Wild’s Matt Dumba named winner of 2020 King Clancy Memorial Trophy

Watch as Minnesota Wild defenceman Matt Dumba is announced as the winner of the 2019-20 King Clancy Memorial Trophy by previous winner Shane Doan.

Minnesota Wild defenceman Matt Dumba has been named the winner of the 2020 King Clancy Memorial Trophy, the NHL announced Sunday.

The award is presented to the player “who best exemplifies leadership qualities on and off the ice and has made a noteworthy humanitarian contribution in his community.”

“This is a very special day for me and my family. I’m just so honoured,” Dumba said of receiving the award Sunday. “This award really isn’t about you. It’s about the people around you, all the support and love that I’ve got for them. When the passing of George Floyd happened, months ago, I took to my social media and knew that I could do more. I didn’t know what that exactly meant at the time, but I knew I could step up and be an even bigger leader in my community, in the city that has shown me so much love and support throughout my career.

“This is the least I can do, giving back to them and trying to make a difference, and [be] a voice of change and strength in our community. … This is just the start. We’re going to do some awesome things.”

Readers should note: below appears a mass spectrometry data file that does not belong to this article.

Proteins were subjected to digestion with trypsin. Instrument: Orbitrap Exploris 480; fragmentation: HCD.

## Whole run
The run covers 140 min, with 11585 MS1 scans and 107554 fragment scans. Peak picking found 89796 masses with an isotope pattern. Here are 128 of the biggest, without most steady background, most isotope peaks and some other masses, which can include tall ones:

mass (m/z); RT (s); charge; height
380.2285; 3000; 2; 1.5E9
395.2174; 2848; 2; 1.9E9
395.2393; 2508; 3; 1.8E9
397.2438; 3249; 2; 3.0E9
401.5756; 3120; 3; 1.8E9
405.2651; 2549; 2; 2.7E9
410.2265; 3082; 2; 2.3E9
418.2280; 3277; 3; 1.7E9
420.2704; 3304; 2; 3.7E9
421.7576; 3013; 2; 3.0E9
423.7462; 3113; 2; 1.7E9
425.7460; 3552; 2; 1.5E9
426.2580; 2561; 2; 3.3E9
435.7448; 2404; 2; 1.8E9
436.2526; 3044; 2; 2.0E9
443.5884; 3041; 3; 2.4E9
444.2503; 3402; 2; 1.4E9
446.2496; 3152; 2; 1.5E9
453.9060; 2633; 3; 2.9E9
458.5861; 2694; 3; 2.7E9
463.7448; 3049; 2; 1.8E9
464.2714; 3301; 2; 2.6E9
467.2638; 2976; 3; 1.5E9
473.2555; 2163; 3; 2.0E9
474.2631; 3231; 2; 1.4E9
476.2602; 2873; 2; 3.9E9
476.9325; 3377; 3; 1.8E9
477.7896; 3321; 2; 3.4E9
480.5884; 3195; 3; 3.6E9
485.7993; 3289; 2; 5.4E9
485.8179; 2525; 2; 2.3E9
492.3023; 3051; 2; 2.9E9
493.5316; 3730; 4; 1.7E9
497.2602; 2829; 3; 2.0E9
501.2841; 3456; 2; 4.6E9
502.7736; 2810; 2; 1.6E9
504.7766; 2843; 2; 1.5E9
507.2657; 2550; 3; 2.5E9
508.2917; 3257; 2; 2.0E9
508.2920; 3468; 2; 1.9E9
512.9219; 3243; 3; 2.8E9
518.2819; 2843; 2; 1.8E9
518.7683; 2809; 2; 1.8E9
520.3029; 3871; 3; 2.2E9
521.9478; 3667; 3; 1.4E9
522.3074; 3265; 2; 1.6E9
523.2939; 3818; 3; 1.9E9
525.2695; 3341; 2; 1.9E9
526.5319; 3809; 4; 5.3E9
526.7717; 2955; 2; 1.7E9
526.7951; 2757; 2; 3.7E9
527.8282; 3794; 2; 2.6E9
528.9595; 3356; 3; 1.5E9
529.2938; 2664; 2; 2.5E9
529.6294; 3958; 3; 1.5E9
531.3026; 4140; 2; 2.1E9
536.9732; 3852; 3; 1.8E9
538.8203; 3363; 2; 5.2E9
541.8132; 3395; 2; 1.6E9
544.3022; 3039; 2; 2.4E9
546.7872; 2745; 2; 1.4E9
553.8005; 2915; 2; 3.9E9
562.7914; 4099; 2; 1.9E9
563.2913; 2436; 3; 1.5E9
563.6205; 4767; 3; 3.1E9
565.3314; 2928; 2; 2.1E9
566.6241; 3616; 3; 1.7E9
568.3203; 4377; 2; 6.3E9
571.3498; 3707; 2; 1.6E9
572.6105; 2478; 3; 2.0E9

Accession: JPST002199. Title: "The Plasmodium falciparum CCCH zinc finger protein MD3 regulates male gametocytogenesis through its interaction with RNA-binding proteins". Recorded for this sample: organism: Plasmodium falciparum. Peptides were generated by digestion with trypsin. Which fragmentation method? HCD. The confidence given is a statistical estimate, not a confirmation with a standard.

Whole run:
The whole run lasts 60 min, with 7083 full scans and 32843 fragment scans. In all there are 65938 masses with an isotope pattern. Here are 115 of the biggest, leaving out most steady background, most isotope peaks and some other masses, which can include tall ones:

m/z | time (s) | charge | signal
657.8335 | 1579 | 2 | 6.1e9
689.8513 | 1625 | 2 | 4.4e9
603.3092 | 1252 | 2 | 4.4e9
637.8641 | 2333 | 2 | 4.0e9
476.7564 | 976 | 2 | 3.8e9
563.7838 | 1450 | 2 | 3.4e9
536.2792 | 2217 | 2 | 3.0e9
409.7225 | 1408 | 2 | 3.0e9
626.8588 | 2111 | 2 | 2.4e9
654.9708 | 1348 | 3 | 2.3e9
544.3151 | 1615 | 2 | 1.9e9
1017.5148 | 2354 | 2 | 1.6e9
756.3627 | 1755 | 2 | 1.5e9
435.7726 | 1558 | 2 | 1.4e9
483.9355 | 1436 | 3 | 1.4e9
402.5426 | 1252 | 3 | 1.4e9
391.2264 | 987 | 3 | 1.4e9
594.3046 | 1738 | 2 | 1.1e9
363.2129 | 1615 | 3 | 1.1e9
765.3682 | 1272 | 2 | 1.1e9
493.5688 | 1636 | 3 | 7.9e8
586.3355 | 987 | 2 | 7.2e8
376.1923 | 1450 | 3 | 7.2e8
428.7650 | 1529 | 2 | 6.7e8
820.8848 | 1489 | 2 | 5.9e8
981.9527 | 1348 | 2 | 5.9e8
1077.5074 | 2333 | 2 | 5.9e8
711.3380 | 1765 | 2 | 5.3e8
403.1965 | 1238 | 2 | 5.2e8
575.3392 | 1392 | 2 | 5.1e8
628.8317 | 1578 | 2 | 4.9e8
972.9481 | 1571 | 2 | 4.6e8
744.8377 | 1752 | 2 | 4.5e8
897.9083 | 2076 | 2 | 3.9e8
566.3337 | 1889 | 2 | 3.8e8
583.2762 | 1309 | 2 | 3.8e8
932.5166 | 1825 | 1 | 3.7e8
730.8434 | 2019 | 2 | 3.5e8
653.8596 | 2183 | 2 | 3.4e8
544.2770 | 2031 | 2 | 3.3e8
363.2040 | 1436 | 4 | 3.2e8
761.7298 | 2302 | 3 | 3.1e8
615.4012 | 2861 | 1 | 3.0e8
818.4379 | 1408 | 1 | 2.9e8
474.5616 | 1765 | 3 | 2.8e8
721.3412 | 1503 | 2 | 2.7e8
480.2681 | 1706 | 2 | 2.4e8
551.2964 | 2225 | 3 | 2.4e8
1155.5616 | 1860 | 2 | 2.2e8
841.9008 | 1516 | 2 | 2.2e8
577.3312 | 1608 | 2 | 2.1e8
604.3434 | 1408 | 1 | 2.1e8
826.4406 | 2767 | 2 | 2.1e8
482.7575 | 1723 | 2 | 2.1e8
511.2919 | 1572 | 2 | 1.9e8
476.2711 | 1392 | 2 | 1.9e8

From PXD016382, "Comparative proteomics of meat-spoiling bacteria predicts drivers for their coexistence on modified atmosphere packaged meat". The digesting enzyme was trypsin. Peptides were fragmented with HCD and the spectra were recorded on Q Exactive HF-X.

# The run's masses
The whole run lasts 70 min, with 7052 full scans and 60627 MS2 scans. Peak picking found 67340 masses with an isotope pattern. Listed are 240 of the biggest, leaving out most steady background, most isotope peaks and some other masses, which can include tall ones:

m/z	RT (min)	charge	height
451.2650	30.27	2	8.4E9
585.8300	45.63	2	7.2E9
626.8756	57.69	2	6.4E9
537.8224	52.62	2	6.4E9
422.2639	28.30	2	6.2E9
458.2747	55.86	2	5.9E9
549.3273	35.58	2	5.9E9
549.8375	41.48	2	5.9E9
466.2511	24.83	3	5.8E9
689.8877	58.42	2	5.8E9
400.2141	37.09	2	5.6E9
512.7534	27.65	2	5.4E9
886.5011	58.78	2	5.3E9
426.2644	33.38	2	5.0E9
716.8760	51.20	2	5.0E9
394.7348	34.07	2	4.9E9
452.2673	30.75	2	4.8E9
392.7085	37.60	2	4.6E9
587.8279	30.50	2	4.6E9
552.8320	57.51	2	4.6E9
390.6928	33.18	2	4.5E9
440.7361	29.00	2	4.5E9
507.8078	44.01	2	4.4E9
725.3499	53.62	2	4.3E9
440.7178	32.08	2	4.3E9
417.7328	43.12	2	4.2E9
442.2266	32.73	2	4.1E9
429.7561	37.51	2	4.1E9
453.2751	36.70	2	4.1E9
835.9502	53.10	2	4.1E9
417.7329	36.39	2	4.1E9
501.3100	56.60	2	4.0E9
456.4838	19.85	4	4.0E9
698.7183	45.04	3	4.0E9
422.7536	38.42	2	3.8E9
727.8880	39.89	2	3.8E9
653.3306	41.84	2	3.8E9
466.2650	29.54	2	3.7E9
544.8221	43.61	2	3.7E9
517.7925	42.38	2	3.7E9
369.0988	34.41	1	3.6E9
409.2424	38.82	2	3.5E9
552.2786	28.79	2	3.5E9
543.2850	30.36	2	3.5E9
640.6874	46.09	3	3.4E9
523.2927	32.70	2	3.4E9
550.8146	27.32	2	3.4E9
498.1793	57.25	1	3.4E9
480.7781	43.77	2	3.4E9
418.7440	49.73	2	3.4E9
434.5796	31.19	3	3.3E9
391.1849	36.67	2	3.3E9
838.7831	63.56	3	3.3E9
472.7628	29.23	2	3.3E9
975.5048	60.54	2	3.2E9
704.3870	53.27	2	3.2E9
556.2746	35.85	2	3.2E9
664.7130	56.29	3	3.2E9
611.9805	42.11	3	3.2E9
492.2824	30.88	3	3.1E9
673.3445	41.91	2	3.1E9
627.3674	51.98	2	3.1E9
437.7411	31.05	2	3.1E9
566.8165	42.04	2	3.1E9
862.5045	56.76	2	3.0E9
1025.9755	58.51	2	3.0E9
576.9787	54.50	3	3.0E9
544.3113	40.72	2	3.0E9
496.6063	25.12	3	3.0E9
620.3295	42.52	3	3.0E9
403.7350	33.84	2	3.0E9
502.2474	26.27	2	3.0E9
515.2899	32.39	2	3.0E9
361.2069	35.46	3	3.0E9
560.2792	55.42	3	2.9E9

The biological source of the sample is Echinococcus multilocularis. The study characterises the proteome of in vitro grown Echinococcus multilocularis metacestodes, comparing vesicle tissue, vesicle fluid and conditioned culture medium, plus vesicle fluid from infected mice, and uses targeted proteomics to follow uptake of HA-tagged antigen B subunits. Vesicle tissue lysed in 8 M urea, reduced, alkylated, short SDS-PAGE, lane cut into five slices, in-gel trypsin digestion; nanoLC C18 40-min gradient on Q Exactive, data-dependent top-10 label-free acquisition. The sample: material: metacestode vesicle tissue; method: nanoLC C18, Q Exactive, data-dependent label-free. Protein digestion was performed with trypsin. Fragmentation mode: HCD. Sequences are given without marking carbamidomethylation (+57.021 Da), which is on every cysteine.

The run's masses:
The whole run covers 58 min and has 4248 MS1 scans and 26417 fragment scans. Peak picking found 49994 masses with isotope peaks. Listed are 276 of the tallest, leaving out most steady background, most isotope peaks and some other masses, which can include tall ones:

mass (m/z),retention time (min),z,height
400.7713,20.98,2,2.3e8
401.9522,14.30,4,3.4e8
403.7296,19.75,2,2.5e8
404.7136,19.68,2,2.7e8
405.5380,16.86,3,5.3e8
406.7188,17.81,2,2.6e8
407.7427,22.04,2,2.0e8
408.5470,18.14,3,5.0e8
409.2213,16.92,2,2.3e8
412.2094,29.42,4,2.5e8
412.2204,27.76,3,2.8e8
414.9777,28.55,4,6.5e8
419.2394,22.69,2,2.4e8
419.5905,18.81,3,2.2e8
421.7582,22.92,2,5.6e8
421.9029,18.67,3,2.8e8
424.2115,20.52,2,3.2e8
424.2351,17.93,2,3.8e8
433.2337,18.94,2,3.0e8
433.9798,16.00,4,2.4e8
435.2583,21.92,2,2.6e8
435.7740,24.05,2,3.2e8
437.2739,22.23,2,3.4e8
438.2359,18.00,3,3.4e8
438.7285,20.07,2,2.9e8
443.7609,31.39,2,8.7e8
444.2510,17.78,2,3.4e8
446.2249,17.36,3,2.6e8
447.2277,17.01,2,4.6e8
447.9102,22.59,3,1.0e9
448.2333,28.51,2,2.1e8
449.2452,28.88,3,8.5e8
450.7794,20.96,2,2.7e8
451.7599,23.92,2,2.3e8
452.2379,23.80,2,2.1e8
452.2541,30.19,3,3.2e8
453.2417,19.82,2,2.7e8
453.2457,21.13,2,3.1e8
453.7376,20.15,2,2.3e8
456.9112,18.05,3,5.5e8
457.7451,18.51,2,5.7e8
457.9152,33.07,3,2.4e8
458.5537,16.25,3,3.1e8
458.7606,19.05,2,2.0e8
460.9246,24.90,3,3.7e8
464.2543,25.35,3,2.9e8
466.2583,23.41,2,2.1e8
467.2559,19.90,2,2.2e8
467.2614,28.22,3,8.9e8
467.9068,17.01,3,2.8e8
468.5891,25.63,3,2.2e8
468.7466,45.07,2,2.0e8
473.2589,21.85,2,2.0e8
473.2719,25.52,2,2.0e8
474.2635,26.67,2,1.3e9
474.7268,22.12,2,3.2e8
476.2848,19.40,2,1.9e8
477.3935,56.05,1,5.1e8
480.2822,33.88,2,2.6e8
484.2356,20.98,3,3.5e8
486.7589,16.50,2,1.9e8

Dumba has emerged as a key leader in the effort to make the sport more inclusive — in response to the continuing social unrest across North America and calls for racial justice, Dumba co-founded the Hockey Diversity Alliance, which aims to eradicate systemic racism and intolerance in hockey.

The 26-year-old delivered a powerful message on the subject during the 2020 Stanley Cup Qualifiers in Edmonton, before becoming the first NHL player to kneel during the singing of the national anthem.

Dumba also spearheaded the Rebuild Minnesota initiative to assist Minneapolis businesses impacted by the protests in the wake of the killing of George Floyd. The fundraiser aims to raise $500,000, with all funds to be donated to the Lake Street Council in Minnesota and ActionDignity in Canada.

The young blueliner’s recent efforts to help his community also included providing COVID-19 support to more than 60 families who are part of Athletes Committed to Educating Students, a Hockey Fights Cancer tribute for a close family friend, and a donation to Australia’s wildfire relief efforts.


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